COCO - CAPE-OPEN to CAPE-OPEN simulation environment


The CSTR (Continuously Stirred Tank Reactor) is a simplified reactor model in which the reactor content is assumed single phase and well mixed. It has one inlet and one outlet. Before running the CSTR, it needs to know about reactions. A reaction package must therefore be assigned to the CSTR reactor.

From the assigned reaction package, you can specify equilibrium reactions as well as kinetic reactions. Kinetic reactions have a reaction rate that is specified either as homogeneous (mol/s/m3) or heterogeneous (mol/s/kg catalyst).

The CSTR is implemented a single phase reactor. The reactor phase must be specified. Only reactions that take place in the specified phase can be selected. If you want to calculate the reactions in combination with the phase equilibrium and you have only equilibrium reactions, you can use the Equilibrium Reactor. For single-phase equilibrium systems in which the equilibrium constants are not known in advance, you can use the Gibbs minimization reactor.

If homogeneous kinetic reactions are selected, the reactor volume needs to be specified.

If heterogeneous kinetic reactions are selected, either the catalyst mass needs to be specified, or the catalyst density and volume must be specified. The catalyst mass is then calculated as the product of catalyst density and catalyst volume.

If both homogeneous and heterogeneous reactions are selected, the reactor volume needs to be specified. Also, two out of three must be specified for catalyst volume, catalyst density and catalyst mass (the third one will be calculated from the relation catalyst mass = catalyst density times catalyst volume). The catalyst volume will be subtracted from the reactor volume to obtain the effective reaction volume.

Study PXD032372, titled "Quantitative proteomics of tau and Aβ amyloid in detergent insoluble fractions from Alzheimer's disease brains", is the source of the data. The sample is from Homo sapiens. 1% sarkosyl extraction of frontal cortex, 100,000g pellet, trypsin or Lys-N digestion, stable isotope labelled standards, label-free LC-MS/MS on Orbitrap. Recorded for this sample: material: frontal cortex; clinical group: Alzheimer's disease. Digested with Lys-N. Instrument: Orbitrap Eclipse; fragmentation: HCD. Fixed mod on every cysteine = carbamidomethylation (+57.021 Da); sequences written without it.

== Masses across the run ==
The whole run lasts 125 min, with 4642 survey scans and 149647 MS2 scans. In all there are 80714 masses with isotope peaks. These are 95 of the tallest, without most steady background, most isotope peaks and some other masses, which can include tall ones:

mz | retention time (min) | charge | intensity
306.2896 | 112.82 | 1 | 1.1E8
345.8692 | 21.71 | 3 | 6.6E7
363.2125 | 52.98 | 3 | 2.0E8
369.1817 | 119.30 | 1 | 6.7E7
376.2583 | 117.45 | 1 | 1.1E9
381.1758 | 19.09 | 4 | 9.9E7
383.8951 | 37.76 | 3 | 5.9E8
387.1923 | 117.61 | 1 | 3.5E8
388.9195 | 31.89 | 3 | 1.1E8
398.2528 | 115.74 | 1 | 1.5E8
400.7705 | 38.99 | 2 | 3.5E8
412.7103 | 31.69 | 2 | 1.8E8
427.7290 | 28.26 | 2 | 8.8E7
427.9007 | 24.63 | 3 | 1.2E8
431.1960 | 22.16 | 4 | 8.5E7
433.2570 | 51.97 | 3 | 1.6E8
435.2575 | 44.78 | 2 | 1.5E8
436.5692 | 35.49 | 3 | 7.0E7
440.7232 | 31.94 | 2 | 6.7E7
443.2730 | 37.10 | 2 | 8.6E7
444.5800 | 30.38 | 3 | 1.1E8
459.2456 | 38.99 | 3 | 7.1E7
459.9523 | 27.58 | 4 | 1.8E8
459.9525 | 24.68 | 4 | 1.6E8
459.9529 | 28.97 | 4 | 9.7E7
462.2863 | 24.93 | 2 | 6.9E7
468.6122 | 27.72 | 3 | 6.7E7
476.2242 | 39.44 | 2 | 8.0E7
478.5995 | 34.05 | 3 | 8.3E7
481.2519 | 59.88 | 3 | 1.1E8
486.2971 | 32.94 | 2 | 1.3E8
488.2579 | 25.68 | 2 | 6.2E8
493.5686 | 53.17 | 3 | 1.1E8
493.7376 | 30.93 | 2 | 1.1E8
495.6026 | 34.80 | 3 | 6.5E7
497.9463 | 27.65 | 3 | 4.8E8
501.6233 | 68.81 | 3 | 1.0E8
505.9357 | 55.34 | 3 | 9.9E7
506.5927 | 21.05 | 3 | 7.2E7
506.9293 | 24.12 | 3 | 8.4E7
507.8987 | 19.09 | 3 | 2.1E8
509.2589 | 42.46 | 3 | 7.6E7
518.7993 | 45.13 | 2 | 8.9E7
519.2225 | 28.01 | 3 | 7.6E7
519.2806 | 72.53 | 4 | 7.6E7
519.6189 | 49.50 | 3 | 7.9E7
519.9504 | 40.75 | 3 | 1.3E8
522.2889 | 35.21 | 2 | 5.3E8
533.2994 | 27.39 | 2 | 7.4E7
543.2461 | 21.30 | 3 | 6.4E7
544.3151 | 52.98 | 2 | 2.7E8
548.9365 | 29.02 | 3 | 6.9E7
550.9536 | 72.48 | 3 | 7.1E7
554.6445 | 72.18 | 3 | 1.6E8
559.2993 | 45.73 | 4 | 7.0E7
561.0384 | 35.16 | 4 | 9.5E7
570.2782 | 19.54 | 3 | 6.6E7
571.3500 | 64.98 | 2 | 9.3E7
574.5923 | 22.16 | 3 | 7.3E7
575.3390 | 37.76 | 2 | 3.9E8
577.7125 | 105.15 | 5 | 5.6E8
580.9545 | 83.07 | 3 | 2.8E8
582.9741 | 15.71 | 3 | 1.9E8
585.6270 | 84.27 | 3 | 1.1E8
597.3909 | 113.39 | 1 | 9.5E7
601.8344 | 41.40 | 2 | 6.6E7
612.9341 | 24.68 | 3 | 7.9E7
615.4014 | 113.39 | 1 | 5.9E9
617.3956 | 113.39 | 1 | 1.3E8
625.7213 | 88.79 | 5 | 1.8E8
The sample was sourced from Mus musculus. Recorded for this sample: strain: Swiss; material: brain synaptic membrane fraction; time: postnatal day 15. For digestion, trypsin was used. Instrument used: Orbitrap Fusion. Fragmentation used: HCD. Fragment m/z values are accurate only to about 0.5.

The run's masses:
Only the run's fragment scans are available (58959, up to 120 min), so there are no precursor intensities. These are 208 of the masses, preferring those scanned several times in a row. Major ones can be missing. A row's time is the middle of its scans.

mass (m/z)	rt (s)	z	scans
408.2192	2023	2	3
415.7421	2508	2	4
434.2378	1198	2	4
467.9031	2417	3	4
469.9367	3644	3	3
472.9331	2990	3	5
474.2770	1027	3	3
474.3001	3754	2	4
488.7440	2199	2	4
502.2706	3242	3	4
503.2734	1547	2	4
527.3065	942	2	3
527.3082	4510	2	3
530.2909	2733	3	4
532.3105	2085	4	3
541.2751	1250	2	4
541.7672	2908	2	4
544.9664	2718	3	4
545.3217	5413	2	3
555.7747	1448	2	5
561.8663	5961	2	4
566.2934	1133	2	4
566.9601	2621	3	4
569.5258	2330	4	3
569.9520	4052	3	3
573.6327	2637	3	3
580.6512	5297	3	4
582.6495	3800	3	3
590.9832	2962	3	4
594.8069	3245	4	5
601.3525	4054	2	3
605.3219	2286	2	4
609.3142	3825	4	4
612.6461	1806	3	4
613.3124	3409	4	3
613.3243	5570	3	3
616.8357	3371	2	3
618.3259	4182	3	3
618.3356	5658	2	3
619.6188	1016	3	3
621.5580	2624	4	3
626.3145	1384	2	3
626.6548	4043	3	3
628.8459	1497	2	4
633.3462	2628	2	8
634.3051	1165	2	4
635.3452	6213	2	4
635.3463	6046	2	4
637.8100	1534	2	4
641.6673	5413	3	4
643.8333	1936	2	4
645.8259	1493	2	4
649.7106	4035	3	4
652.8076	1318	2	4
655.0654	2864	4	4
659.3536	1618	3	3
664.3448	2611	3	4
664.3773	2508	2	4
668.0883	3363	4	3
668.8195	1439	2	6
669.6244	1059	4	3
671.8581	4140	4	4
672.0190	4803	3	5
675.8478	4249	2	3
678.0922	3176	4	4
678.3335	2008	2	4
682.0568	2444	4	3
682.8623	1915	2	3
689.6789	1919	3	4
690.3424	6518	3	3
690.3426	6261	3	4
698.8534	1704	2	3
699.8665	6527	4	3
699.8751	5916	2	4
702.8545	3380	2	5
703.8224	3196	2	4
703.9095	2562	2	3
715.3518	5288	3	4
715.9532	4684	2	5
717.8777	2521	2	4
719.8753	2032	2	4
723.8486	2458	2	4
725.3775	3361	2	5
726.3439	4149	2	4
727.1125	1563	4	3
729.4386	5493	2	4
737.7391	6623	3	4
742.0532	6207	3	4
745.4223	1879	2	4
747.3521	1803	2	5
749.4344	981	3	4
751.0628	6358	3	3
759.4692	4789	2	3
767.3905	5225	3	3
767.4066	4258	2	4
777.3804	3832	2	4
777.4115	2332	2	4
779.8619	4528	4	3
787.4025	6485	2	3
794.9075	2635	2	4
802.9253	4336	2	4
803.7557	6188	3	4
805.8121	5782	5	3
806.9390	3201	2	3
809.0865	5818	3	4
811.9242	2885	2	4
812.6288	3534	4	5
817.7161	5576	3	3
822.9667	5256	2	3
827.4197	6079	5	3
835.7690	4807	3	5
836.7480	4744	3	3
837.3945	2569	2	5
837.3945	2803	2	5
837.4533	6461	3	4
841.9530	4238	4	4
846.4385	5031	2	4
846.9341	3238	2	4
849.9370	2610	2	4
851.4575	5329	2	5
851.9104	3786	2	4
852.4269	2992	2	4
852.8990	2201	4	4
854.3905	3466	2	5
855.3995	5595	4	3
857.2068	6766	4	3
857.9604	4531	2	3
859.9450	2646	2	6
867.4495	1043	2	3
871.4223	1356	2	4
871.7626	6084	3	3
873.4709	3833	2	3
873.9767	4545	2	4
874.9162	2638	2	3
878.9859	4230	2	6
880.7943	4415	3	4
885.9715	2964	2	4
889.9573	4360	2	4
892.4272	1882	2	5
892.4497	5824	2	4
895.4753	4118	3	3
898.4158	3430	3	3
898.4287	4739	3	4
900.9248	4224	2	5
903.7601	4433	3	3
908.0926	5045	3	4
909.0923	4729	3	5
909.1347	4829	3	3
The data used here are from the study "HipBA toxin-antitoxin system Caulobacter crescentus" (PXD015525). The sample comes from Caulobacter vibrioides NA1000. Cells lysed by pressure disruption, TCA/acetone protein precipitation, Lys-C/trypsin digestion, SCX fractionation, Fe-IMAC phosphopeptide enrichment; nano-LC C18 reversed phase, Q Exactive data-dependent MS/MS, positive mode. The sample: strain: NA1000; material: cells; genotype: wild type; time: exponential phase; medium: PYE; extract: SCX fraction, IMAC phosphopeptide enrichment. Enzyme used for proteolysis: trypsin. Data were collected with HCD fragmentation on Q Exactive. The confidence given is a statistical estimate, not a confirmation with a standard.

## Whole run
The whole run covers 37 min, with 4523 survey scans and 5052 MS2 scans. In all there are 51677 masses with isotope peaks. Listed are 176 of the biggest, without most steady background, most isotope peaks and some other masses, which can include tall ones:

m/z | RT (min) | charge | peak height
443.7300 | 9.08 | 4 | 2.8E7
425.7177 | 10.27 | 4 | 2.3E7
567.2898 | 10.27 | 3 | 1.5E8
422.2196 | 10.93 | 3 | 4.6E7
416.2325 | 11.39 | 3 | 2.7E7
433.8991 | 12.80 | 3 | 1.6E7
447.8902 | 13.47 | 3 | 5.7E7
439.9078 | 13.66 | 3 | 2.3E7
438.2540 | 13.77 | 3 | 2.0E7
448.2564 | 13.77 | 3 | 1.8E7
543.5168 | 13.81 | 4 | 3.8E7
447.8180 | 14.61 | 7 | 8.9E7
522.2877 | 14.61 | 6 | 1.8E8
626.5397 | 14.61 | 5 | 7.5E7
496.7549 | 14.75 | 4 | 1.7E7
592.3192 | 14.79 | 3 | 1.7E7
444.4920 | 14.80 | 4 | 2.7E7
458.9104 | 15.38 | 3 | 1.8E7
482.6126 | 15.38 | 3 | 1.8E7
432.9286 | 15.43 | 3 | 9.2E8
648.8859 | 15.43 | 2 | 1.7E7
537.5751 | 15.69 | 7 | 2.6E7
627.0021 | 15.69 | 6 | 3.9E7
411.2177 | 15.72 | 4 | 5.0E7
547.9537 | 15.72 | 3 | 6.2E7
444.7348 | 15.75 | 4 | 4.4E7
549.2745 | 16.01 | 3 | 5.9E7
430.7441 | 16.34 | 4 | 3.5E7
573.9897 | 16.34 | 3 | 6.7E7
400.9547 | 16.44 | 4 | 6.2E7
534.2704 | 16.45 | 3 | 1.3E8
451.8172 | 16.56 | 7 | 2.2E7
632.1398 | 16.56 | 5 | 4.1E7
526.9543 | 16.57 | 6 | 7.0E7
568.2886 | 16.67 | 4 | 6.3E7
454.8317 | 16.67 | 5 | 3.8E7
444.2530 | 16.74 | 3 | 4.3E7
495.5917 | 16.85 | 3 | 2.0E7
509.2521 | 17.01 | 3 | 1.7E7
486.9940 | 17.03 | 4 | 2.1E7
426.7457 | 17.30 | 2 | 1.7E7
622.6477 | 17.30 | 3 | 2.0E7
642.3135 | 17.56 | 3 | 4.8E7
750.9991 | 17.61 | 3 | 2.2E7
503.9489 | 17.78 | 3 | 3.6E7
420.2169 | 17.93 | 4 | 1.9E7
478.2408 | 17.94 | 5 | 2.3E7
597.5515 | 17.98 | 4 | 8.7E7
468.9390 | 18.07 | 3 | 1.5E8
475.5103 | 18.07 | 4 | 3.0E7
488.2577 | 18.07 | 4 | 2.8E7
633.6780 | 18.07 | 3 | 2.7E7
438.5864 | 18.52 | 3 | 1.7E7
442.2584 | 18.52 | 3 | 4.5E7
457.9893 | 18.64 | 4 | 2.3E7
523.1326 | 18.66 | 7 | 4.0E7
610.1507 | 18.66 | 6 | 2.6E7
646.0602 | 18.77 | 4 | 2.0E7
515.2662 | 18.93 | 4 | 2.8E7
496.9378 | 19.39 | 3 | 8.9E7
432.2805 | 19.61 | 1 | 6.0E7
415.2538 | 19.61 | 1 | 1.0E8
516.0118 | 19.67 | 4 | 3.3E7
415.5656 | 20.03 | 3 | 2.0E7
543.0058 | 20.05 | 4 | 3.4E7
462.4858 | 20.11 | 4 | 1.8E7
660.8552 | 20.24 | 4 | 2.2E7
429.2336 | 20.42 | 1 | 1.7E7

There is no specification for catalyst porosity; if the reactive phase exists inside the catalyst pores, catalyst density or volume must be specified to reflect this.

Energy balance

The CSTR can be modeled either as an isothermal process, or as process with external heating or cooling. In the first case, outlet temperature is specified. In case of specified heat duty, the reactor temperature is calculated from the energy balance:

where H denotes the mixture enthalpy, Q the specified heat duty, rj the reaction extents and (-ΔHR,j) the heat of reaction for the j-th reaction (see enthalpy balance details below for heat of reaction).

For the enthalpy balance, three options are available: use enthalpyF, use enthalpy and heat of reaction, or use enthalpy and do not use heat of reaction. See reaction enthalpy for details.

The heat duty can be specified directly or via an energy inlet stream. If heat duty is not specified via an energy inlet stream, an energy outlet stream can be connected that will receive the heat duty for the reactor.

After the reactor is solved, the outlet will be flashed at specified pressure (after pressure drop) and at the specified (in case of isothermal) or calculated temperature. If the phase equilibrium is such that phases appear that are not the specified reaction phase, warnings are generated. In this case, the specified heat duty will not be met, as the reactor was solved for enthalpy of a single phase. The enthalpy change resulting from the flash will cause the enthalpy not to be balanced.

Other options

Pressure drop can be specified. The reaction takes place at the pressure after taking into account the pressure drop.

The CSTR is solved iteratively. Convergence tolerance and maximum number of iterations can be specified.


The last run report will show the extent of the reactions as they have taken place, the equilibrium constants and reaction rates as calculated at reaction conditions, the basis for which the equilibrium constants hold, and the heat balance details.